Watch CBS News

Homeless Man Fatally Shot By Police Is Remembered By His Friends During Peaceful, But Angry, March

VENICE (  —  Friends of a 29-year-old homeless man fatally shot by police in Venice on Tuesday evening, remembered him Friday during a peaceful -- but angry -- march.

A  community meeting also to be held Friday evening was called by authorities to address the public's concerns and questions.

CBS2's Jeff Nguyen said there was a growing memorial at Windward and Pacific Avenues, site of the deadly shooting.

Dozens of protesters marched to LAPD's Venice substation to question the police version of events.

The Coroner has identified the homeless man as Brendon Glenn.

Nguyen spoke to Corey Gowen, a friend of Glenn's.

Gowen is now taking care of Dozer, Glenn's dog.

"He's been a little out of place. He's not comfortable. He knows Brendon's gone. Animals aren't stupid. They know when something's off," said Gowen.

A witness  says Dozer was with Glenn during the fatal shooting.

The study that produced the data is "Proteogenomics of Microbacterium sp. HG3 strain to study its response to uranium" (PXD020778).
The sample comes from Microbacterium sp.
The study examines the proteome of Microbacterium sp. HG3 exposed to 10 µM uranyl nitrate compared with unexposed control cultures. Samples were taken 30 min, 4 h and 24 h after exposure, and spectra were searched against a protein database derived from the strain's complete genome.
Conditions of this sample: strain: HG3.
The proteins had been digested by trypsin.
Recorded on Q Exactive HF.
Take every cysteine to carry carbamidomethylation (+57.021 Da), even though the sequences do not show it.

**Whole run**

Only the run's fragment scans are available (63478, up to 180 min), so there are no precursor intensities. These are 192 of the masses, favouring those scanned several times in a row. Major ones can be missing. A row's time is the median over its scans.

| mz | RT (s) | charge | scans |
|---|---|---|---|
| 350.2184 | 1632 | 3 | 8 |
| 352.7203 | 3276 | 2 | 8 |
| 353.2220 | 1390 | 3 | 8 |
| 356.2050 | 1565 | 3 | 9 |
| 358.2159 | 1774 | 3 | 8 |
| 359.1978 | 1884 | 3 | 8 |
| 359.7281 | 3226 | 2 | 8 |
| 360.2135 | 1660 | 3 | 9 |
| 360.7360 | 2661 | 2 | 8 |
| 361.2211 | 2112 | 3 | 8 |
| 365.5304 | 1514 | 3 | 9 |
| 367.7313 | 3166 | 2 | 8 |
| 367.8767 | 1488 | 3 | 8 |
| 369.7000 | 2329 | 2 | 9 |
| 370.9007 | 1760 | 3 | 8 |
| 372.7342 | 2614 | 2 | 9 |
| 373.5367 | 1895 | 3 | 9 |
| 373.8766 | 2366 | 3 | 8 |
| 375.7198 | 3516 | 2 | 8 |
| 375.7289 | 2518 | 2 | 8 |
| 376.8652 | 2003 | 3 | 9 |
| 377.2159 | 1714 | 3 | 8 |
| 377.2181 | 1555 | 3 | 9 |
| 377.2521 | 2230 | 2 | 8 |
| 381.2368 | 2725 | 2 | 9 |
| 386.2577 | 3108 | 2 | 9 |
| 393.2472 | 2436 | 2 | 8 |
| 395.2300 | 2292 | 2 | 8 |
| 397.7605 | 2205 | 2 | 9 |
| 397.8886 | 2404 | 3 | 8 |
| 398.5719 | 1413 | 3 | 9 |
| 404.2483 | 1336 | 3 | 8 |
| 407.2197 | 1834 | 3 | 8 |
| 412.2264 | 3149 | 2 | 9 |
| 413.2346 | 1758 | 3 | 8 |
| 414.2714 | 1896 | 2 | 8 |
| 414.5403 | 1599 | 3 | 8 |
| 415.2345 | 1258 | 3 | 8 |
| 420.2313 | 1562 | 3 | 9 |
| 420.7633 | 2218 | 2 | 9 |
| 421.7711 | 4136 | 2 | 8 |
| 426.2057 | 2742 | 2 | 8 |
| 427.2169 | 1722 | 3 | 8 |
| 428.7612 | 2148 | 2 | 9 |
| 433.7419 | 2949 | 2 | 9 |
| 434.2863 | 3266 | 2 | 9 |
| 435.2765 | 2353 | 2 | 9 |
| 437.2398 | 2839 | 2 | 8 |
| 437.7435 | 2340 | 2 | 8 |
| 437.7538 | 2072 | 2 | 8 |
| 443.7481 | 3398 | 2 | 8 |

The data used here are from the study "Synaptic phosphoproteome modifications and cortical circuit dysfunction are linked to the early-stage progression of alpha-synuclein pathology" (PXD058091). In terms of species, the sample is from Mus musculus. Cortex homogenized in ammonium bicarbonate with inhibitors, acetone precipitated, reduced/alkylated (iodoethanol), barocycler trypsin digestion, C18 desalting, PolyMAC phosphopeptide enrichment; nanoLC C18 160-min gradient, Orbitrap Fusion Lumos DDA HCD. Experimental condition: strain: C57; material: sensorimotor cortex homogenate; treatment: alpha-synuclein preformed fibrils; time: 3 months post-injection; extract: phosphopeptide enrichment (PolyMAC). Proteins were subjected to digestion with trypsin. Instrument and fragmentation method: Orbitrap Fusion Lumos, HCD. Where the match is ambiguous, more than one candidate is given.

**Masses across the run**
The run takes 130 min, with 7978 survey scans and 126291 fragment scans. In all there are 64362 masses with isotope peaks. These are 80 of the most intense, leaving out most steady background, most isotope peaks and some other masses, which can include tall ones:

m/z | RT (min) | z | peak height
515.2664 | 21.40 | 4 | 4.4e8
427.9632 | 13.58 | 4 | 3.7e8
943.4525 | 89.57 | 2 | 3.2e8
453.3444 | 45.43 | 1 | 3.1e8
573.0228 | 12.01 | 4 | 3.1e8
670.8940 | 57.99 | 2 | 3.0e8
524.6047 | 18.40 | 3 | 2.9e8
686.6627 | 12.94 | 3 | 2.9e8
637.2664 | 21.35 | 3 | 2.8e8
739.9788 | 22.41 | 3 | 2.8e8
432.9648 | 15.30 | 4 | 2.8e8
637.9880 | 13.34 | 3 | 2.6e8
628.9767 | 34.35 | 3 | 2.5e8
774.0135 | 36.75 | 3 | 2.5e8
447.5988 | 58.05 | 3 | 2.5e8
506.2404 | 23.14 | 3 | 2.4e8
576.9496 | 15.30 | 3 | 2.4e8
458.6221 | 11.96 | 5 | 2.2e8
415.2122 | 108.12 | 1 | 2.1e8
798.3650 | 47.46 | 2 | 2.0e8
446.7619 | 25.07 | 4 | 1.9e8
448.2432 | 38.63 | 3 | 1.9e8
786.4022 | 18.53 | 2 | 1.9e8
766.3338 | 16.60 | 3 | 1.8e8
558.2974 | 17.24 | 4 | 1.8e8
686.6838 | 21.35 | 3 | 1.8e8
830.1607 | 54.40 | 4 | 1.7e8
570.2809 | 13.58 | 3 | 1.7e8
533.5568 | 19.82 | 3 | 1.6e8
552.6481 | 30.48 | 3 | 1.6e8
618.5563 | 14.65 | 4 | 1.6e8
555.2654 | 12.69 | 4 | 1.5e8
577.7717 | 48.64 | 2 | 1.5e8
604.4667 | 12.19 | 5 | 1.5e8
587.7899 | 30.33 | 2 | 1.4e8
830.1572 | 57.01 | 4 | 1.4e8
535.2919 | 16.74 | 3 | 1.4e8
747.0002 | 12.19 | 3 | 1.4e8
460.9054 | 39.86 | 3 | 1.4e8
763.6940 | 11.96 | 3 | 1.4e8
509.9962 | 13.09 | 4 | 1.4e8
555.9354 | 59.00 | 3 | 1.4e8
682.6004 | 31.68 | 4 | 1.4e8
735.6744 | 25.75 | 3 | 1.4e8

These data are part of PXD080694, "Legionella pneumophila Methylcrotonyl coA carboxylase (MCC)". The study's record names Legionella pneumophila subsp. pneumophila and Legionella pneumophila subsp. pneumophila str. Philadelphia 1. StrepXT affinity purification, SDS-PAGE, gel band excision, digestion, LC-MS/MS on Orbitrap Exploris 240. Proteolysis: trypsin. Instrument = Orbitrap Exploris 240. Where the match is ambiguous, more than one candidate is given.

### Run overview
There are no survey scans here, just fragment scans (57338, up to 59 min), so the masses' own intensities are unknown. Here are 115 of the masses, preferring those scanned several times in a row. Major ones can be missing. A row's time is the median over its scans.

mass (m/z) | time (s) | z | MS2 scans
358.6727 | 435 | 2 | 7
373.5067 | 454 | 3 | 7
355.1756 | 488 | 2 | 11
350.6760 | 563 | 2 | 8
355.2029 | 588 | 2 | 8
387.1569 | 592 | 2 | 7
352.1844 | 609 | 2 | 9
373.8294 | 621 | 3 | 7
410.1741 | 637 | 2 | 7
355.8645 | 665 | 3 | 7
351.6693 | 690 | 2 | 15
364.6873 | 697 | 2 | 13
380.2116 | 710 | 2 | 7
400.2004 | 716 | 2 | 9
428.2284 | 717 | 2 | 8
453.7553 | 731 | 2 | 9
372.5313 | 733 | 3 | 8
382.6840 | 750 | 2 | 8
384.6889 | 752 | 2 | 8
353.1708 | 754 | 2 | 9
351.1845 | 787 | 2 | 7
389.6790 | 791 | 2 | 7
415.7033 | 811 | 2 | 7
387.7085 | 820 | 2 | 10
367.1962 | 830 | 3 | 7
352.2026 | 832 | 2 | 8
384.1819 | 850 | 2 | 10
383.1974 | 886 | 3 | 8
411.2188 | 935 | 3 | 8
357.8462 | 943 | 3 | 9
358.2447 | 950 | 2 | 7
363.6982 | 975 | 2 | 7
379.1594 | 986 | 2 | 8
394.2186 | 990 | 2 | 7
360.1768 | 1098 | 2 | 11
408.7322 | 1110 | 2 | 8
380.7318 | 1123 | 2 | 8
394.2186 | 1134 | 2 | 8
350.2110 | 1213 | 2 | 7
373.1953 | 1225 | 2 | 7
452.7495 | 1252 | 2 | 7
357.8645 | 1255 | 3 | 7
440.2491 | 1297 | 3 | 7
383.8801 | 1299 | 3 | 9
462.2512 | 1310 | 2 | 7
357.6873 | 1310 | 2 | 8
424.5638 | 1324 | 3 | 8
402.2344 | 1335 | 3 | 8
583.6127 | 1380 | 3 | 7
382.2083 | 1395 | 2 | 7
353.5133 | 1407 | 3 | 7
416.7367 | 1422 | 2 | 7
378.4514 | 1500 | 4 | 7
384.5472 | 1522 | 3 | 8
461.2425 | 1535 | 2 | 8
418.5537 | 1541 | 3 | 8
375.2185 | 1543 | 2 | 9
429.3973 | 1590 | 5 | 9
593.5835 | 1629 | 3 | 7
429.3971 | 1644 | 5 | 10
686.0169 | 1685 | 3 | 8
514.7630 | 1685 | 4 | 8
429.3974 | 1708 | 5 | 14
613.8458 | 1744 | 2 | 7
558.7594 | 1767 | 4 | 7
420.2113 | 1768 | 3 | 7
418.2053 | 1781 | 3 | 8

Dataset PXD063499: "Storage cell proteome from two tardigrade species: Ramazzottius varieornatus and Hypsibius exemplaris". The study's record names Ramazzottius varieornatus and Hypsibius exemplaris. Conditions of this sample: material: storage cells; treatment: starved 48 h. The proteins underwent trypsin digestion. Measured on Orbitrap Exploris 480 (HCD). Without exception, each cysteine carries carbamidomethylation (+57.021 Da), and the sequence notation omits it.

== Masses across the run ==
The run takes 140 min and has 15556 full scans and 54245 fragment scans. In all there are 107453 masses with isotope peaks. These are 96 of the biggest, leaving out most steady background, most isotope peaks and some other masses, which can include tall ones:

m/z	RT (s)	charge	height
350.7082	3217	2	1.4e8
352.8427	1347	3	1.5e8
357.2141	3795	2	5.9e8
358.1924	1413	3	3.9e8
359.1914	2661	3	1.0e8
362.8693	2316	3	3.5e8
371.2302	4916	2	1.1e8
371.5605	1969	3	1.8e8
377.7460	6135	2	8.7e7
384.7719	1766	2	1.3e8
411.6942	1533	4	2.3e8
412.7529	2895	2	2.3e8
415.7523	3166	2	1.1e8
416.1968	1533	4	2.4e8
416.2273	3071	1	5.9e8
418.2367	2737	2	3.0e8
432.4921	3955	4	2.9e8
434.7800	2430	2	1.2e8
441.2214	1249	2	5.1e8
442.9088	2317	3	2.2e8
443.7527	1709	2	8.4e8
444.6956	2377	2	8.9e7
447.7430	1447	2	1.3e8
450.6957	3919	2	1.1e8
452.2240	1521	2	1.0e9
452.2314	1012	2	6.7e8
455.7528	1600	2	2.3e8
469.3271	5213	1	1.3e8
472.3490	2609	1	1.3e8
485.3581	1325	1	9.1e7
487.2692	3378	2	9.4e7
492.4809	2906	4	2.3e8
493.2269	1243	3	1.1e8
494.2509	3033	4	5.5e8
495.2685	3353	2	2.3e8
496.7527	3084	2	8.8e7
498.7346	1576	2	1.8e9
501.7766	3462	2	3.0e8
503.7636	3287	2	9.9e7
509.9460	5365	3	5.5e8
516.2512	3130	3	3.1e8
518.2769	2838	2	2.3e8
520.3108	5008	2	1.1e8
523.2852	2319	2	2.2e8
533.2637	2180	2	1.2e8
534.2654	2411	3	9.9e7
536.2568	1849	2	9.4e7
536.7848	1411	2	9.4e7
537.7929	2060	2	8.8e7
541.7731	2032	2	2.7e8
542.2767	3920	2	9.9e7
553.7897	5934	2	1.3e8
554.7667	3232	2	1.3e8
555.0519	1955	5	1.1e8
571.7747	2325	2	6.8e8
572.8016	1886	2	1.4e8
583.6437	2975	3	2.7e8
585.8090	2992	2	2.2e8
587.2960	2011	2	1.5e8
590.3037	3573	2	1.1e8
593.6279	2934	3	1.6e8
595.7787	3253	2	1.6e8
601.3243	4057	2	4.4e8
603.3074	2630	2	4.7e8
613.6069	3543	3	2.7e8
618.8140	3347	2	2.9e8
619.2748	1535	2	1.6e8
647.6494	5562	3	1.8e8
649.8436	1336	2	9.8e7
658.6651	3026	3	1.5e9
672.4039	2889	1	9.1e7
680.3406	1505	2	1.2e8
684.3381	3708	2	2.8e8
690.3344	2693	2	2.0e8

"His dog rolled up on him and took a nap on him. On his dead body while he was bleeding," said witness Paris Edwards.

The LAPD has confirmed Glenn was unarmed during  the confrontation with police. The fact he was unarmed fueled anger during a march through Venice where friends criticized the deadly use of force.

Witnesses said an officer (seen in a  photograph) on crutches is the one that shot Glenn. Nguyen asked the LAPD if that's accurate.

"Honestly, I can say he was at the scene. But I'm not going to be able to comment if that's the officer that was involved in the incident," said LAPD Lt. Rudy Lopez.

The LAPD  obtained security video of the shooting which hasn't been released.

LAPD Chief Charlie Beck has seen the video and on Wednesday commented that he was concerned about the use of deadly force.

The chief also said the unidentified officer hasn't been interviewed because he's been under medication. The department is waiting to talk to him.

"They will do a walk through with the officer to kind of give an idea of what actually happened out here. Once they're done with that, the officer will be ordered to our behavioral science section. Then, he'll do a debrief with them to see if everything is fine with them and then, typically, the chief will make the  decision if he's going to return with the commander of Pacific," Lopez said.


View CBS News In
CBS News App Open
Chrome Safari Continue
Be the first to know
Get browser notifications for breaking news, live events, and exclusive reporting.